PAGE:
1. OBJECTIVES OF PASSIVE MARGIN DRILLING1
D.G. Roberts, Institute of Oceanographic Science, Wormley, Godalming GU8 5UB, Surrey, England and L. Montadert, Institut Français du Pétrole, Rueil Malmaison, France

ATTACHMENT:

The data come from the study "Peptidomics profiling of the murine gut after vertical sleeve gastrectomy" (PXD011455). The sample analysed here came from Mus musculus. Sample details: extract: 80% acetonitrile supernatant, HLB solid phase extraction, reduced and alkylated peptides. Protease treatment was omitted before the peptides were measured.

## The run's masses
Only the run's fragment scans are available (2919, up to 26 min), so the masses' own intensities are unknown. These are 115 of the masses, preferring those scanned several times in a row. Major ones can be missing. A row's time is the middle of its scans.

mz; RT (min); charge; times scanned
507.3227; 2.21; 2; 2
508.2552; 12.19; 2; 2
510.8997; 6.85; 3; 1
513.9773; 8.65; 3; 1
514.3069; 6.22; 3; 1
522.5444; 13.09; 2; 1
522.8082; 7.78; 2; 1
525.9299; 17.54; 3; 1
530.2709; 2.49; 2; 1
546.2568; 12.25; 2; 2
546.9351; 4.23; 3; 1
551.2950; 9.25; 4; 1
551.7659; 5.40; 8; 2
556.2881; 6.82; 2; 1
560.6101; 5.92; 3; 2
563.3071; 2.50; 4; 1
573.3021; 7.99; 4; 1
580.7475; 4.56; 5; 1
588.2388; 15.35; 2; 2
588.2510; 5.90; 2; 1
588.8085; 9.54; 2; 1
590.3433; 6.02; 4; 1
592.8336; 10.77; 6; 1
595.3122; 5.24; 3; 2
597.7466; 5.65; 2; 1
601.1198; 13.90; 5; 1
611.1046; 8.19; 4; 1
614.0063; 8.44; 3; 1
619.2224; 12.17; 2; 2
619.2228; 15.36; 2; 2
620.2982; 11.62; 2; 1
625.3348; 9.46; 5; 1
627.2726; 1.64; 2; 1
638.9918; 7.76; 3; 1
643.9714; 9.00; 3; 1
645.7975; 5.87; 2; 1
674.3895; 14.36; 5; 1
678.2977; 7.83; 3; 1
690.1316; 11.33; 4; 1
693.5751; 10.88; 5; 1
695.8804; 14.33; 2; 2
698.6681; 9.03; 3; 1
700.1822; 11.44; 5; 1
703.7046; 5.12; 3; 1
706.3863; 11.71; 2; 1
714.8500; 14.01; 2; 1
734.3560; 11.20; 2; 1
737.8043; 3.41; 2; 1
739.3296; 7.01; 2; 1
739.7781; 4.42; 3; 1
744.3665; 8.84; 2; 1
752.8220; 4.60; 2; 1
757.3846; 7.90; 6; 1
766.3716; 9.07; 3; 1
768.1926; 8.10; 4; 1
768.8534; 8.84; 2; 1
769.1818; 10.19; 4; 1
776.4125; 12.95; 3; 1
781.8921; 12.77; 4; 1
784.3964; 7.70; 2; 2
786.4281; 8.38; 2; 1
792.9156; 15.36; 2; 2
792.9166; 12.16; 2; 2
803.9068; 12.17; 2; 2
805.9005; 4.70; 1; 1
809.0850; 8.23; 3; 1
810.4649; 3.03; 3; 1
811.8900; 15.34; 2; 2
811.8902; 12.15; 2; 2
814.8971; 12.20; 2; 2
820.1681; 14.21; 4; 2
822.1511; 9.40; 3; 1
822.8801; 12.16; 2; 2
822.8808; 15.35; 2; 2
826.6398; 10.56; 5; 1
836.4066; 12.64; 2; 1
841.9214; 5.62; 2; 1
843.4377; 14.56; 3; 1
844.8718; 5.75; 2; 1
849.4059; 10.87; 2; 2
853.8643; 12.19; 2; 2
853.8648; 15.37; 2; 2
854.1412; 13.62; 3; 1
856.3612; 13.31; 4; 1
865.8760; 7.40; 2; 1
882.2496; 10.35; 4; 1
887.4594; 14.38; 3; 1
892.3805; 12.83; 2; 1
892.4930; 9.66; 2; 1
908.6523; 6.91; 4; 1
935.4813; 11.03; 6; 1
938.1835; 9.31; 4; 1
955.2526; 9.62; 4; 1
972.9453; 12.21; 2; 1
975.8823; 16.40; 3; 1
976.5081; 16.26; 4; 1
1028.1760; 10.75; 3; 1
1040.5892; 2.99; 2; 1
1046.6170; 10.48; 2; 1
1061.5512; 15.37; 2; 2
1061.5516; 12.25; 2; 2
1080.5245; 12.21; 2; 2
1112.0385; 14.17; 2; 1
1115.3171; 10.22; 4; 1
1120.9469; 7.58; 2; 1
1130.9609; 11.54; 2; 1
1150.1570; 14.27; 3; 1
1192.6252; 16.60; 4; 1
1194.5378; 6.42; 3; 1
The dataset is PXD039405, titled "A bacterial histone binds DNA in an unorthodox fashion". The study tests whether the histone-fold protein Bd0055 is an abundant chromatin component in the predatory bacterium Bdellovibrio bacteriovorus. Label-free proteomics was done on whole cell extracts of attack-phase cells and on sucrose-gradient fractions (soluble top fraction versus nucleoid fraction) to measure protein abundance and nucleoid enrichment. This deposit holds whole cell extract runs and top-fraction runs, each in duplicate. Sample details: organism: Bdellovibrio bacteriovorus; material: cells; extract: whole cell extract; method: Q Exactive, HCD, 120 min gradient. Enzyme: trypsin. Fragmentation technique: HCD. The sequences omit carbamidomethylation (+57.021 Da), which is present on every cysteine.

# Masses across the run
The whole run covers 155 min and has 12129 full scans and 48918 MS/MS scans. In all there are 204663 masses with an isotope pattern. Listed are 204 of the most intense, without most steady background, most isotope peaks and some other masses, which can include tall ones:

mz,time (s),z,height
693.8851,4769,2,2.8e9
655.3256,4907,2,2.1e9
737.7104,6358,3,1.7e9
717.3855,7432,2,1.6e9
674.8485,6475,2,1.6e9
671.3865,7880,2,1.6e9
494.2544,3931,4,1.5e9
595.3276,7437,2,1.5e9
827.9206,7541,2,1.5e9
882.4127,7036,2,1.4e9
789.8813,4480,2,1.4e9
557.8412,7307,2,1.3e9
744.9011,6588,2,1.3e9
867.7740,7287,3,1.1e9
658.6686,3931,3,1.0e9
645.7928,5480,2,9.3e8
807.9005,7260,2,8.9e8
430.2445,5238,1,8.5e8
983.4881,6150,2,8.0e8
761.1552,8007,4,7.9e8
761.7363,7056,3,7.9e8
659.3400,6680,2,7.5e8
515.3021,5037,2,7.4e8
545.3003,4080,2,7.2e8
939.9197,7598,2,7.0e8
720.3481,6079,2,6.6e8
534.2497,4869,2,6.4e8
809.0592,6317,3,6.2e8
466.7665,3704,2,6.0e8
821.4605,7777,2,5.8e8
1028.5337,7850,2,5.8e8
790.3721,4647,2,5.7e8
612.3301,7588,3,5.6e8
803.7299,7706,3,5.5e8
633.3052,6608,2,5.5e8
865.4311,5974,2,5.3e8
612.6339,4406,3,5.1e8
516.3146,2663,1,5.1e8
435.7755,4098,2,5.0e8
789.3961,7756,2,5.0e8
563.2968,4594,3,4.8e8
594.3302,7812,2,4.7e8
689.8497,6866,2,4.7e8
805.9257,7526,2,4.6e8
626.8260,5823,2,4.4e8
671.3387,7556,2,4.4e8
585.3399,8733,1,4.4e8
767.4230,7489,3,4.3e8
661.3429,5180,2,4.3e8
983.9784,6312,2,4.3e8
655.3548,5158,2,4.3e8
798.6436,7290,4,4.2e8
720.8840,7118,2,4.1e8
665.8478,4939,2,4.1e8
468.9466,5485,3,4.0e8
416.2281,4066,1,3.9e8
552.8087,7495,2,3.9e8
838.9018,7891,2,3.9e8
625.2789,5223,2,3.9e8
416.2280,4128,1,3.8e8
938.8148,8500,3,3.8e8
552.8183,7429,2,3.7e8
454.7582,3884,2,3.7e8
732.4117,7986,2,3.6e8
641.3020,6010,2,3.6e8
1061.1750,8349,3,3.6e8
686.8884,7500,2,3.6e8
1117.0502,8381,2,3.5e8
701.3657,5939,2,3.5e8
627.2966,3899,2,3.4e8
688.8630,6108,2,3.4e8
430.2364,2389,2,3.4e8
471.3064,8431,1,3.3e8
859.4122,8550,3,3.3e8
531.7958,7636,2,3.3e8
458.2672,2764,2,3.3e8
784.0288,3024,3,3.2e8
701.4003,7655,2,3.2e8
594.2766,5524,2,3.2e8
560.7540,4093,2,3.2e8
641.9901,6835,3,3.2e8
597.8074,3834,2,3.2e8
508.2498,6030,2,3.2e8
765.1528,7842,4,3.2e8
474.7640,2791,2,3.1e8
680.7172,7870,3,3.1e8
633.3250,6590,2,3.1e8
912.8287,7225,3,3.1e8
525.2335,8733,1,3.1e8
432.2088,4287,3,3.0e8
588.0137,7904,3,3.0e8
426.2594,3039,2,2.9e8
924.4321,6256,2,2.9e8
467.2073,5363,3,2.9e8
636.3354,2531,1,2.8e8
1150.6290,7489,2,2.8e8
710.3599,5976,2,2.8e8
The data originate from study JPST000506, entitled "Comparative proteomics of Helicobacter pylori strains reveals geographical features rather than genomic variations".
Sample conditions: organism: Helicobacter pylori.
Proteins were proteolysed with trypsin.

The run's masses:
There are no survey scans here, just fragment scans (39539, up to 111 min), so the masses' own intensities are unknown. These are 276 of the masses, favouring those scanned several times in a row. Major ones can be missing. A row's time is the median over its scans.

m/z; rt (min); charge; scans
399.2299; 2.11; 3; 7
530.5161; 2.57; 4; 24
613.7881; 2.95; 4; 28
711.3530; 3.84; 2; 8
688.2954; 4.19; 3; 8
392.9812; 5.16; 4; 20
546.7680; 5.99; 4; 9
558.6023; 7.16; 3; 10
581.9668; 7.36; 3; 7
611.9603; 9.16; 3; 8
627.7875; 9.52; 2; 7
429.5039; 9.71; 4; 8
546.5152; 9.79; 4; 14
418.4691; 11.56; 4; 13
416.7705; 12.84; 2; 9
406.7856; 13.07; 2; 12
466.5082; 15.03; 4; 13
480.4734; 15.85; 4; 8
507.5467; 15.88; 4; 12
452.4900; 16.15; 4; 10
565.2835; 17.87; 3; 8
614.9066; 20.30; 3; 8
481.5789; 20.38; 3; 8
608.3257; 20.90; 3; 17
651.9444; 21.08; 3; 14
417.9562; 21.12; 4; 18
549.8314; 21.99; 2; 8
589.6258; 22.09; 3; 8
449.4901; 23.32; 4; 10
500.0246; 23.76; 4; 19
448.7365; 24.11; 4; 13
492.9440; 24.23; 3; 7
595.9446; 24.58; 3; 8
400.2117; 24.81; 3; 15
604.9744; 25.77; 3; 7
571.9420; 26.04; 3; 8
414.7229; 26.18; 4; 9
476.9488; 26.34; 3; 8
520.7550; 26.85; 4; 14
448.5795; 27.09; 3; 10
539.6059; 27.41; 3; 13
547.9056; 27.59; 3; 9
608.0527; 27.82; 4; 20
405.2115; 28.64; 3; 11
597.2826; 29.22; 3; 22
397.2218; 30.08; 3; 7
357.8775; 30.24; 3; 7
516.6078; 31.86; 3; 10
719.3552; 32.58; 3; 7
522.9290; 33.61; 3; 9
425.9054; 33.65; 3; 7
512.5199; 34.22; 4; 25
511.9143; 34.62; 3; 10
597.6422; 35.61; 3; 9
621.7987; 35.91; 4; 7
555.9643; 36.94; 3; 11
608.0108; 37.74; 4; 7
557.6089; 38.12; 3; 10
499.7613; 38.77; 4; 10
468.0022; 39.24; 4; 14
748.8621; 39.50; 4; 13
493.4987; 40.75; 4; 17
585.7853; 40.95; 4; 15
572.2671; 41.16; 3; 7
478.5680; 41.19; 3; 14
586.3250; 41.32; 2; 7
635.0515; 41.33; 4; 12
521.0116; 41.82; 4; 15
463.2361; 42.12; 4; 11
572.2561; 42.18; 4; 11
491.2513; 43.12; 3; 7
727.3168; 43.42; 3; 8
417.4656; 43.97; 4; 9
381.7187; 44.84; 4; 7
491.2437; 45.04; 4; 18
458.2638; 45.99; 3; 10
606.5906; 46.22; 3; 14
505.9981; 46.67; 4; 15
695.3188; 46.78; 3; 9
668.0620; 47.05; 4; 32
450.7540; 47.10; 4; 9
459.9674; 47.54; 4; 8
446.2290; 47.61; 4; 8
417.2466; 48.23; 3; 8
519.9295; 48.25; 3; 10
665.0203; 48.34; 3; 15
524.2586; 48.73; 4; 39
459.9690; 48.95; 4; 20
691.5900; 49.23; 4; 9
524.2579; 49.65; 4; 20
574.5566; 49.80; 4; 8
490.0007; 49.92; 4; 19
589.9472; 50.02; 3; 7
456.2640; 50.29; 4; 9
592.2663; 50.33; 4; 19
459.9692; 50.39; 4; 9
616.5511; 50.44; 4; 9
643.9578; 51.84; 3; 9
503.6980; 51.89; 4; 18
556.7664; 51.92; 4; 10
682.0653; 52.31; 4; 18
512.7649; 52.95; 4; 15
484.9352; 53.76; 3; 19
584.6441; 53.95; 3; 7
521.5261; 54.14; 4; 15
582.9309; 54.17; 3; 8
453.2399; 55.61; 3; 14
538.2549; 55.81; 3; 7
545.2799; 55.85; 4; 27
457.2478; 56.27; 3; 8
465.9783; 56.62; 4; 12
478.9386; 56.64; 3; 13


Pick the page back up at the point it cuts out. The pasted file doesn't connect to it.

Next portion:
Approximately two thirds of the world's surface is About 60 per cent of these oceanic sediments are contained covered by the deep ocean basins. The margins of these in a few vast wedges of sediment that underlie the basins are of significant geological and economic continental margins and are mostly found along a few importance because they mark the boundary or transition passive margins of either the rifted or sheared type. between thin oceanic crust and the thick, chemically The geological record contained within these sediments is different continental or intermediate type of crust. the history of the birth of the oceans, their growth and the Although the ocean basin margins vary greatly in their changing paleoenvironment of the oceans and the bathymetric and geological expression, they can be divided continents. However, data or models which would allow a into active and passive types on the basis of their seismicity. deeper understanding of this history have been lacking. This Passive margins, unless very young, lack earthquakes and is because most previous work by earth scientists concerned widespread volcanism and typically comprise a continental with the exploration of passive margins has been either shelf, continental slope, and continental rise sequence. reconnaissance in nature or concerned with specialized Good examples are the margins of the North and South problems often of local interest. Until recently, the available Atlantic oceans. Seismically active margins like those knowledge, even of the most intensely studied margins was bordering the Pacific Ocean are, in contrast, associated with surprisingly small. In most cases, the data were confined to a trench, volcanism, mountain building, and earthquakes a few shallow oil wells on the shelf, seismic refraction that extend down to as much as 700 km depth along a profiles, sparse high-quality reflection lines on the shelf, dipping zone. This subdivision is a fundamental one that is slope, and rise, and some deep-sea drilling data, all of best understood in the framework of plate tectonics. Passive which is used to correlate with presumed analogous ancient margins thus mark the initial site of rifting apart of a plate deposits now uplifted and exposed in mountain belts. that is now the continent/ocean boundary within an These observations have yielded at best a geometric accreting plate. In contrast, the active margins mark the picture of the margin that shows a thick body of sediments boundary between two plates which are either converging for which only little stratigraphic and other information is with, or sliding past, each other with attendant deformation available. The deep stratigraphic data in these sediments or destruction of crust. necessary to build a kinematic framework of passive margin The varying rates of accretion and destruction of plates evolution can only be obtained by deep-sea drilling. have been deciphered using the Vine-Matthews hypothesis However, many of the problems discussed below cannot be and the principles of plate tectonics. Reconstructions of the solved by deep-sea drilling alone. Use of regional and present continents show that about 200 m.y. ago all were site-specific multichannel seismic surveys as well as other joined into a single supercontinent Pangaea, the margins of geophysical methods in conjunction with drilling results which were almost all characterized by subduction. Since provides the basis for the fullest interpretation of the that time, Pangaea has been broken up by rifting that has chronology and processes involved in the construction of largely shaped the margins of the present continents. One of passive continental margins. the foremost problems of earth science is to understand the These data and comparison with present-day analogs geological, climatological, and biological consequences of representative of earlier stages in margin evolution offer a the conversion of a world with a single supercontinent and perspective within which our understanding of the problems superocean into a world composed of several continents and and of the evolution of passive margins can be reviewed in several oceans. more detail. Conceptually, the evolution includes the Most knowledge of the evolution of the earth has been following phases: (1) rifting, (2) onset of spreading — gleaned from the stratigraphic and paleontological record separation of continental crust and the accretion of oceanic preserved in the sediments that thinly veneer the Earth's crust in the gap between the continental blocks, and (3) surface. Of the sediments younger than 200 m.y., about 65 post-rift evolution — subsidence of the rifted margins and per cent rest on thin oceanic crust of the deep ocean basins. shaping by sedimentary and tectonic processes. RIFTING 'This paper is for the Passive Margin Panel. The hypotheses and Evidence for the nature of the rifting process that models of passive margin evolution were developed in discussions of the constitutes the initial stages of margin development depends Passive Margin Panel over the period 1974-1977. Members of the Passive heavily on the East African Rift system because syn-rift Margin Panel were: J. Curray (chairman), D.G. Roberts, A.W. Bally, L. Montadert, H. Kagami, K. Hinz, J. Grow, J. Ewing, R. Sheridan, H. sediments and the pre-rift section have rarely been Closs, H. Beiersdorf, J. Hunt, D.G. Moore, J. Thiede, E. Siebold, and D. penetrated in the ocean basins. The rifting is considered to Bernoulli. be preceded by a period of regional uplift which may be D. G. ROBERTS, L. MONTADERT contemporaneous and accompanied by extensive volcanism POST-RIFT EVOLUTION (e.g., Burke and Whiteman, 1972; Neugebauer, 1978). Erosion of the uplifted region may thin the crust, resulting The subsequent evolution of the margin is a function of in isostatic uplift while thermal metamorphism of the lower both age and the poorly understood interplay between crust may cause an additional thinning of the continental subsidence, sedimentation, climate, and ocean circulation. crust. The rifting may follow a subparallel or trilete pattern Two types of margins appear to exist — starved and mature as exemplified by the Viking Graben of the North Sea margins. Starved margins are characterized by a thin (Ziegler, 1975) or the north margin of Biscay (Montadert et prograding sedimentary cover and may be chronologically al., this volume). During this stage, the basic structural old or young. Examples include the west margin of Rockall framework of the margin is determined by the pattern of Plateau and the Bay of Biscay. Mature margins are rifting and fracture zone development that may also show characterized by a 10-km prograding wedge of sediments evidence of palimpsest control. Within the rift, basic and and are exemplified by the east margin of North America. alkaline intrusive rocks may be intercalated with contem- The geological processes that control the nature of the poraneous coarse clastic continental sediments. During this sediments and the evolution of margins into these two types stage, the effect of uplift is to direct drainage away from the are poorly understood. One effect of subsidence and sedi- rift valley thus restricting clastic sediment supply. The al- ment loading is to deeply bury the first post-rift sediments as titude (subaerial or submarine) of the rift valley floor may the margin progrades oceanward. Alternatively, reef growth profoundly influence syn-rift sedimentation. On one hand, on marginal basement highs may keep pace with subsidence as in the Afar depression, repeated transgressions may result resulting in the accumulation of thick sequences of shallow in evaporite deposition on the extending continental crust water carbonates that may in turn be buried. whereas, on the other hand, such as the North Sea, a deep The lithology and volume of sediments that comprise the submarine environment may have been created by the end post-rift sequence on both starved and mature margins of rifting. clearly depends on the oceanic paleoenvironment climate, sea level, and the size and geology of the continental hinter- ONSET OF SPREADING land. The ocean basin margins distort the largely wind- After rifting, oceanic crust begins to accrete at the edges driven latitudinal surface water circulation to produce east- of the separating continental blocks of lithosphere. The ern and western boundary currents and major divergences. nature of the change from rifting to spreading, and thus the These boundary currents separate the stable central water geology of the continent/ocean boundary formed at this masses and the highly variable coastal water masses over time, is not fully understood. Overlaps and underlaps the margin. Changes in ocean basin circulation can there- between reconjugated continents suggest variations in the fore profoundly influence sediment dynamics along conti- width of the continent/ocean boundary zone that may reflect nental margins producing large hiatuses in the geological differing amounts of extension in the rifting stage and the record. Fluctuations in the carbonate content of the sedi- variable geology of the boundary. In many areas, however, ments are apparently due to worldwide changes in the car- oceanic magnetic anomalies and a characteristic isostatic bonate compensation depth during the Cenozoic and gravity anomaly suggest that the continent/ocean boundary Mesozoic. These changes also seem to correlate with the may be a narrow zone, linear over hundreds of kilometers. sequence of global transgressions and regressions. The eu- Seismic refraction data and multichannel seismic reflection static changes in sea level may also reflect changes in spread- profiles across the boundary zone are sparse but suggest ing rate which alter the cross-sectional area of mid-ocean considerable variation. For example, multichannel profiles ridges and hence ocean basin volume and circulation. There across the boundary show reflections below the oceanic has also been speculation that the apparent correlation be- "basement" beneath the Walvis Ridge, Lofoten Basin, tween spreading rate changes and hiatuses recorded on the V0ring Plateau, and west of the Rockall Plateau. These may margins, and regional warping of the margin may indicate indicate sediments interbedded with lavas. In Biscay, that the continental part of a plate responds to spreading rate however, a sharp change in basement character occurs at the changes in a way not yet understood. Such changes appar- continent/ocean boundary. ently do not involve renewed faulting on the margin. The relationships between these factors are not yet known but The change from rifting to accretion marks a major clearly provide an important matrix for understanding both change in the thermal regime of the margin. During rifting, the geology on land and beneath the margins. the heat source had remained fixed beneath the rift axis but, on spreading, moved away from the continent/ocean Although some of the significant problems of passive boundary allowing it to cool and thus subside. The margin drilling have been briefly discussed above, it is subsidence has been considered to allow wider transgression difficult to distinguish these problems from regional and/or of the margin often revealed as an important unconformity local problems. A key criterion in making this distinction is with onlap that separates the faulted syn-rift sediments from that problems identified in more than one region be the unfaulted post-rift sediments. Another important effect considered a general problem. In the preparation of the of subsidence may be to gently tilt the margin oceanward, passive margin drilling program, lists of geological and thus reversing the drainage pattern. During this early geophysical problems submitted by the earth science spreading stage, fracture zones and aseismic ridges may community were culled and collated into a number of profoundly influence sedimentation. In the South Atlantic general fundamental problems resolvable by drilling. Ocean, for example, the restricted Lower Cretaceous In the description of these problems and the objectives of paleoenvironment (evaporites, sapropels) may have been passive margin drilling, it is difficult to avoid repetition controlled by the Walvis Ridge and Rio Grande Rise. because the evolution and genesis of structure is almost OBJECTIVES OF PASSIVE MARGIN DRILLING inseparably linked with the genesis and evolution of Massive subsidence evidenced by the occurrence of sedimentary sequences. The problems and objectives are shallow water sediments at depth has taken place on many listed as: (1) related to structural evolution, (2) the genesis margins but the time and space relationship of subsidence in and evolution of sedimentary sequences, and (3) relation to rifting and attenuation has yet to be unraveled. geophysics. Although a substantial amount of subsidence is due to sediment loading, the existence of starved margins, such as PROBLEMS RELATED TO STRUCTURAL the Bay of Biscay, showing considerable subsidence EVOLUTION suggests that loading is not the only contributing factor. Continent/Ocean Boundary Dating of continuously cored sections will yield accurate measurements of subsidence rates which may then be A precise geological and geophysical description of the related to tectonic and eustatic cycles, as well as to regional boundary between continental and oceanic crust is not yet warping of the continental hinterland. available and the significance of variations in the nature of the boundary as a function of the change from rifting to PROBLEMS RELATED TO THE GENESIS AND spreading and the environment of rifting is obscure. It EVOLUTION OF SEDIMENTARY SEQUENCES should be noted that the continent/ocean boundary along The undisturbed sedimentary record of passive passive margins associated with transform faulting is continental margins is a monitor of changes in ocean suspected to differ. In both cases, later decoupling along the surface-water circulation, the vertical stratification and boundary has been invoked to explain faulting of the characteristics of the water column, the paleoenvironment post-rift sequence. of the continental hinterland and the juvenile rift. Attenuation of the Crust and/or Lithosphere Continental Hinterland and Climate The geophysical results reported from many margins Continental margins act both as sinks and pathways for show that they are underlain by an attenuated crust. the dispersion of terrigenous material delivered as particles Although attenuation during rifting has been favored, or in solution from the continental hinterland. The volume attenuation accompanying much of the subsidence of the and lithological composition of this input is controlled by margin has also been postulated. Differing mechanical the geology of the continental hinterland, by the climatic models for the attenuation include: thermal expansion, processes above it, and by the size of the drainage basins uplift, and erosion; flow of the lower crust accompanied by which supply the terrigenous material. The climatic zona- subsidence; extension by rotational block faulting along tion of the earth also controls the amount and composition listric normal faults; subcrustal erosion; ductile thinning; of organic material swept from the land into the sea. The metamorphism of the lower crust during any of these nature and lithology of margin sediments thus provide a processes. Critical information in distinguishing between crucial link between the oceanic, epicontinental and conti- these models and conceiving new models can only be nental paleoenvironments of great importance in under- achieved by drilling holes on either side of the continent/ standing the geological record. ocean boundary. The hole on the continental side of the boundary would provide, by penetrating through syn- and Oldest Clastic and Volcanic Deposits pre-rift sediments, the timing of rifting and the change in The syn-rift sediments which filled the earliest rift have elevation of the continent before and during rifting. For never been drilled or sampled in a major ocean. The nature example, if the change from pre-rift to post-rift sediments is of these sediments is fundamental to determining the from a shallow marine to a deep-water environment, it altitude of the continent at the time of rifting. The implies that there may have been substantial subcrustal quantitative importance of any associated volcanism (and erosion. The results may be anticipated to bear on the thus the validity of East African analog) is significant in validity of the widely used East African analog and on the assessing the change in environment between rifting and nature of the oldest oceanic crust. spreading. Tectonic History and Styles of Deformation Early and Later Restricted Marine Paleoenvironments Many multichannel seismic reflection profiles show Although the syn-rift sediments have rarely been substantial block faulting beneath a relatively undisturbed sampled, the early post-rift sediments may record the early, sediment wedge. In some cases however, such block faults often restricted paleoenvironment of the small ocean basin. are absent and the structure is apparently a downward For example, the narrow Mesozoic South Atlantic Ocean flexure. On other transform margins, transcurrent faulting is and the Cenozoic Red Sea represent typical oceanic the dominant structural style. The cause of these differences depositional environments of halite. Carbonaceous sedi- in structural style is not well understood but may be related ments are also of frequent occurrence, often in association to the pre-existing structural fabric of the crust or with salt deposits. However it is not clear if such deposits lithosphere beneath the margin. The differences may also result from a euxinic bottom water mass or from the massive reflect the mechanism by which the crust was attenuated input of detrital carbon from the continental hinterland. It during rifting. The contrasting structural style may also bear has also been suggested that anaerobic sediments with simi- on the contentious nature of the marginal ridges postulated lar characteristics can be preserved under an oceanic mid- to underlie continental margins. Such marginal ridges have water oxygen minimum. The distribution pattern of these also been considered to result from differential subsidence, Cretaceous carbonaceous sediments along passive margins reactivation, subsequent uplift, or carbonate build-up. is unknown, but in several regions it is clear that their depo- D. G. ROBERTS, L. MONTADERT the accumulation of large volumes of platform carbonates retreat of the ice sheets have distorted the distribution of on the adjacent shelf. The paleoenvironment and the shallow and deep water sediment facies along margins. relationship of these diverse facies remains to be Glacial relict sediments remain abundant on the shelves understood. some 20,000 years after the last glacial maximum, and it is clear that continental margins have not yet returned to their Oceanic Surface Water Circulation non-glacial equilibrium facies distribution. It is therefore The distortion of the wind-driven latitudinal surface water important to compare and contrast pre-glacial and glacial circulation results in western and eastern boundary currents sedimentary sequences. along the continental edge and in major divergences which Diagenesis of Sediments can be assumed to represent the most unstable and sensitive components of the oceanic surface water circulation. The The early diagenesis of marine sediments occurs in the boundary currents separate the stable stratified central water top few meters of the ocean floor. Following this early masses of the ocean from the highly variable turbulent diagenesis, lithification proceeds with the expulsion of coastal water masses over the inner part of the continental interstitial waters, expulsion of water associated with the margin. The establishment and history of this hydrographic collapse of clay minerals, and reduction of porosity and regime can only be studied by drilling transects across permeability. This results in redistribution of fluids into passive continental margins. Due to the unusually rapid porous and non-porous layers. Migration of the fluids leads sedimentation rates, the high resolution of the sedimentary to chemical reactions between the pore fluids and the host record provides the possibility of understanding the rocks. In this context, the thermal history of the sediments is development of the pelagic environment. of great importance. The diagenetic history of passive margin sediments is of extraordinary importance because Carbonate Platforms they form a genetic analog to the thick sedimentary The important carbonate platforms which have developed sequences preserved in epicontinental basins on land and along passive margins are restricted to the relatively warm exposed in fold belts. These studies can be best made using surface-water masses of the tropical-subtropical late well logging and continuous coring. Mesozoic and Cenozoic climatic belts. These platforms are Organic Diagenesis of great interest as monitors of sea level and thus as a detailed record of the subsidence of passive margins. The diagenesis of organic matter with depth is important in understanding the cycle of carbon between lithosphere, Oceanic Water Column biosphere, and atmosphere and in processes such as the Drill sites on continental margins also provide an insight origin and maturation of petroleum. The source, matura- into the vertical structure of the water column through time tion, preservation, and concentration of organic matter in because the intermediate and deep ocean water masses the vast volume of sediments comprising the slope and rise impinge on the rise and slope. There is as yet little is virtually unknown and, as such, represents a major gap in information on the temperature and circulation of deep understanding the carbon cycle. Organic studies can also bottom water in the pre-glacial Mesozoic and Cenozoic quantify geological events such as the total overburden removed during erosion, paleogeothermal gradients, and oceans. Such information may be provided by isotopic thermal alteration caused by igneous intrusion. paleontology and the studies of magnetic anisotropy. GEOPHYSICS Hiatuses and Sea-Level Fluctuations Many geophysical problems have been alluded to in this The good correlation of the late Mesozoic and Cenozoic review. Other problems of importance include the cause of calcite compensation depth with the sequence of eustatic gravity edge anomalies, magnetic slope anomalies, the sea-level fluctuations over the inner part of the continental nature of the quiet magnetic zones, and the composition of margins demonstrates the intimate link between the oceanic the diapiric structures observed on seismic reflection and the continental paleoenvironment. Hiatuses in the profiles. stratigraphic record from passive continental margins mark Oceanographic events which have resulted in non-deposition It must be stressed that geophysical techniques are the or erosion. These events seem to correlate with seismic only means of acquiring subsurface information on a indicators for transgression and regression. Their global regional scale. Calibration of the interpreted geophysical synchroneity and occurrence has led to the hypothesis that data by drilling is a prerequisite in building regional, they have been caused by eustatic sea-level fluctuations that structural, and stratigraphic models of passive margins. reflect major changes in sea-floor spreading and/or other global tectonic events (besides the pulsations of the late REFERENCES Cenozoic glacial ice sheets). Burke, K. and Whiteman, A.J., 1973. Uplift, rifting and the break-up of Africa. In Tarling, D.H. and Runcorn, S.K. Continental Margin Sediment Cover Due to Late (Eds.), Implications of continental drift for the earth sciences: Cenozoic Glacial Events Versus Sections Not Influenced New York (Academic Press), p. 735-756. by Glaciation Neugebauer, H.J., 1978. Crustal doming and the mechanism of rifting, Tectonophysics, v. 45, p. 159-186. The abnormal glacial events which characterize most re- Ziegler, W.H., 1975. Outline of the geological history of the cent geological time have had great impact on the paleo- North Sea. In Woodland, A.W. (Ed.), Petroleum and the climate and paleoceanography of the Earth. Glacio-eustatic continental shelf of northwest Europe: London (Applied and isostatic sea-level fluctuations due to the expansion and Science Publishers), p. 165-190.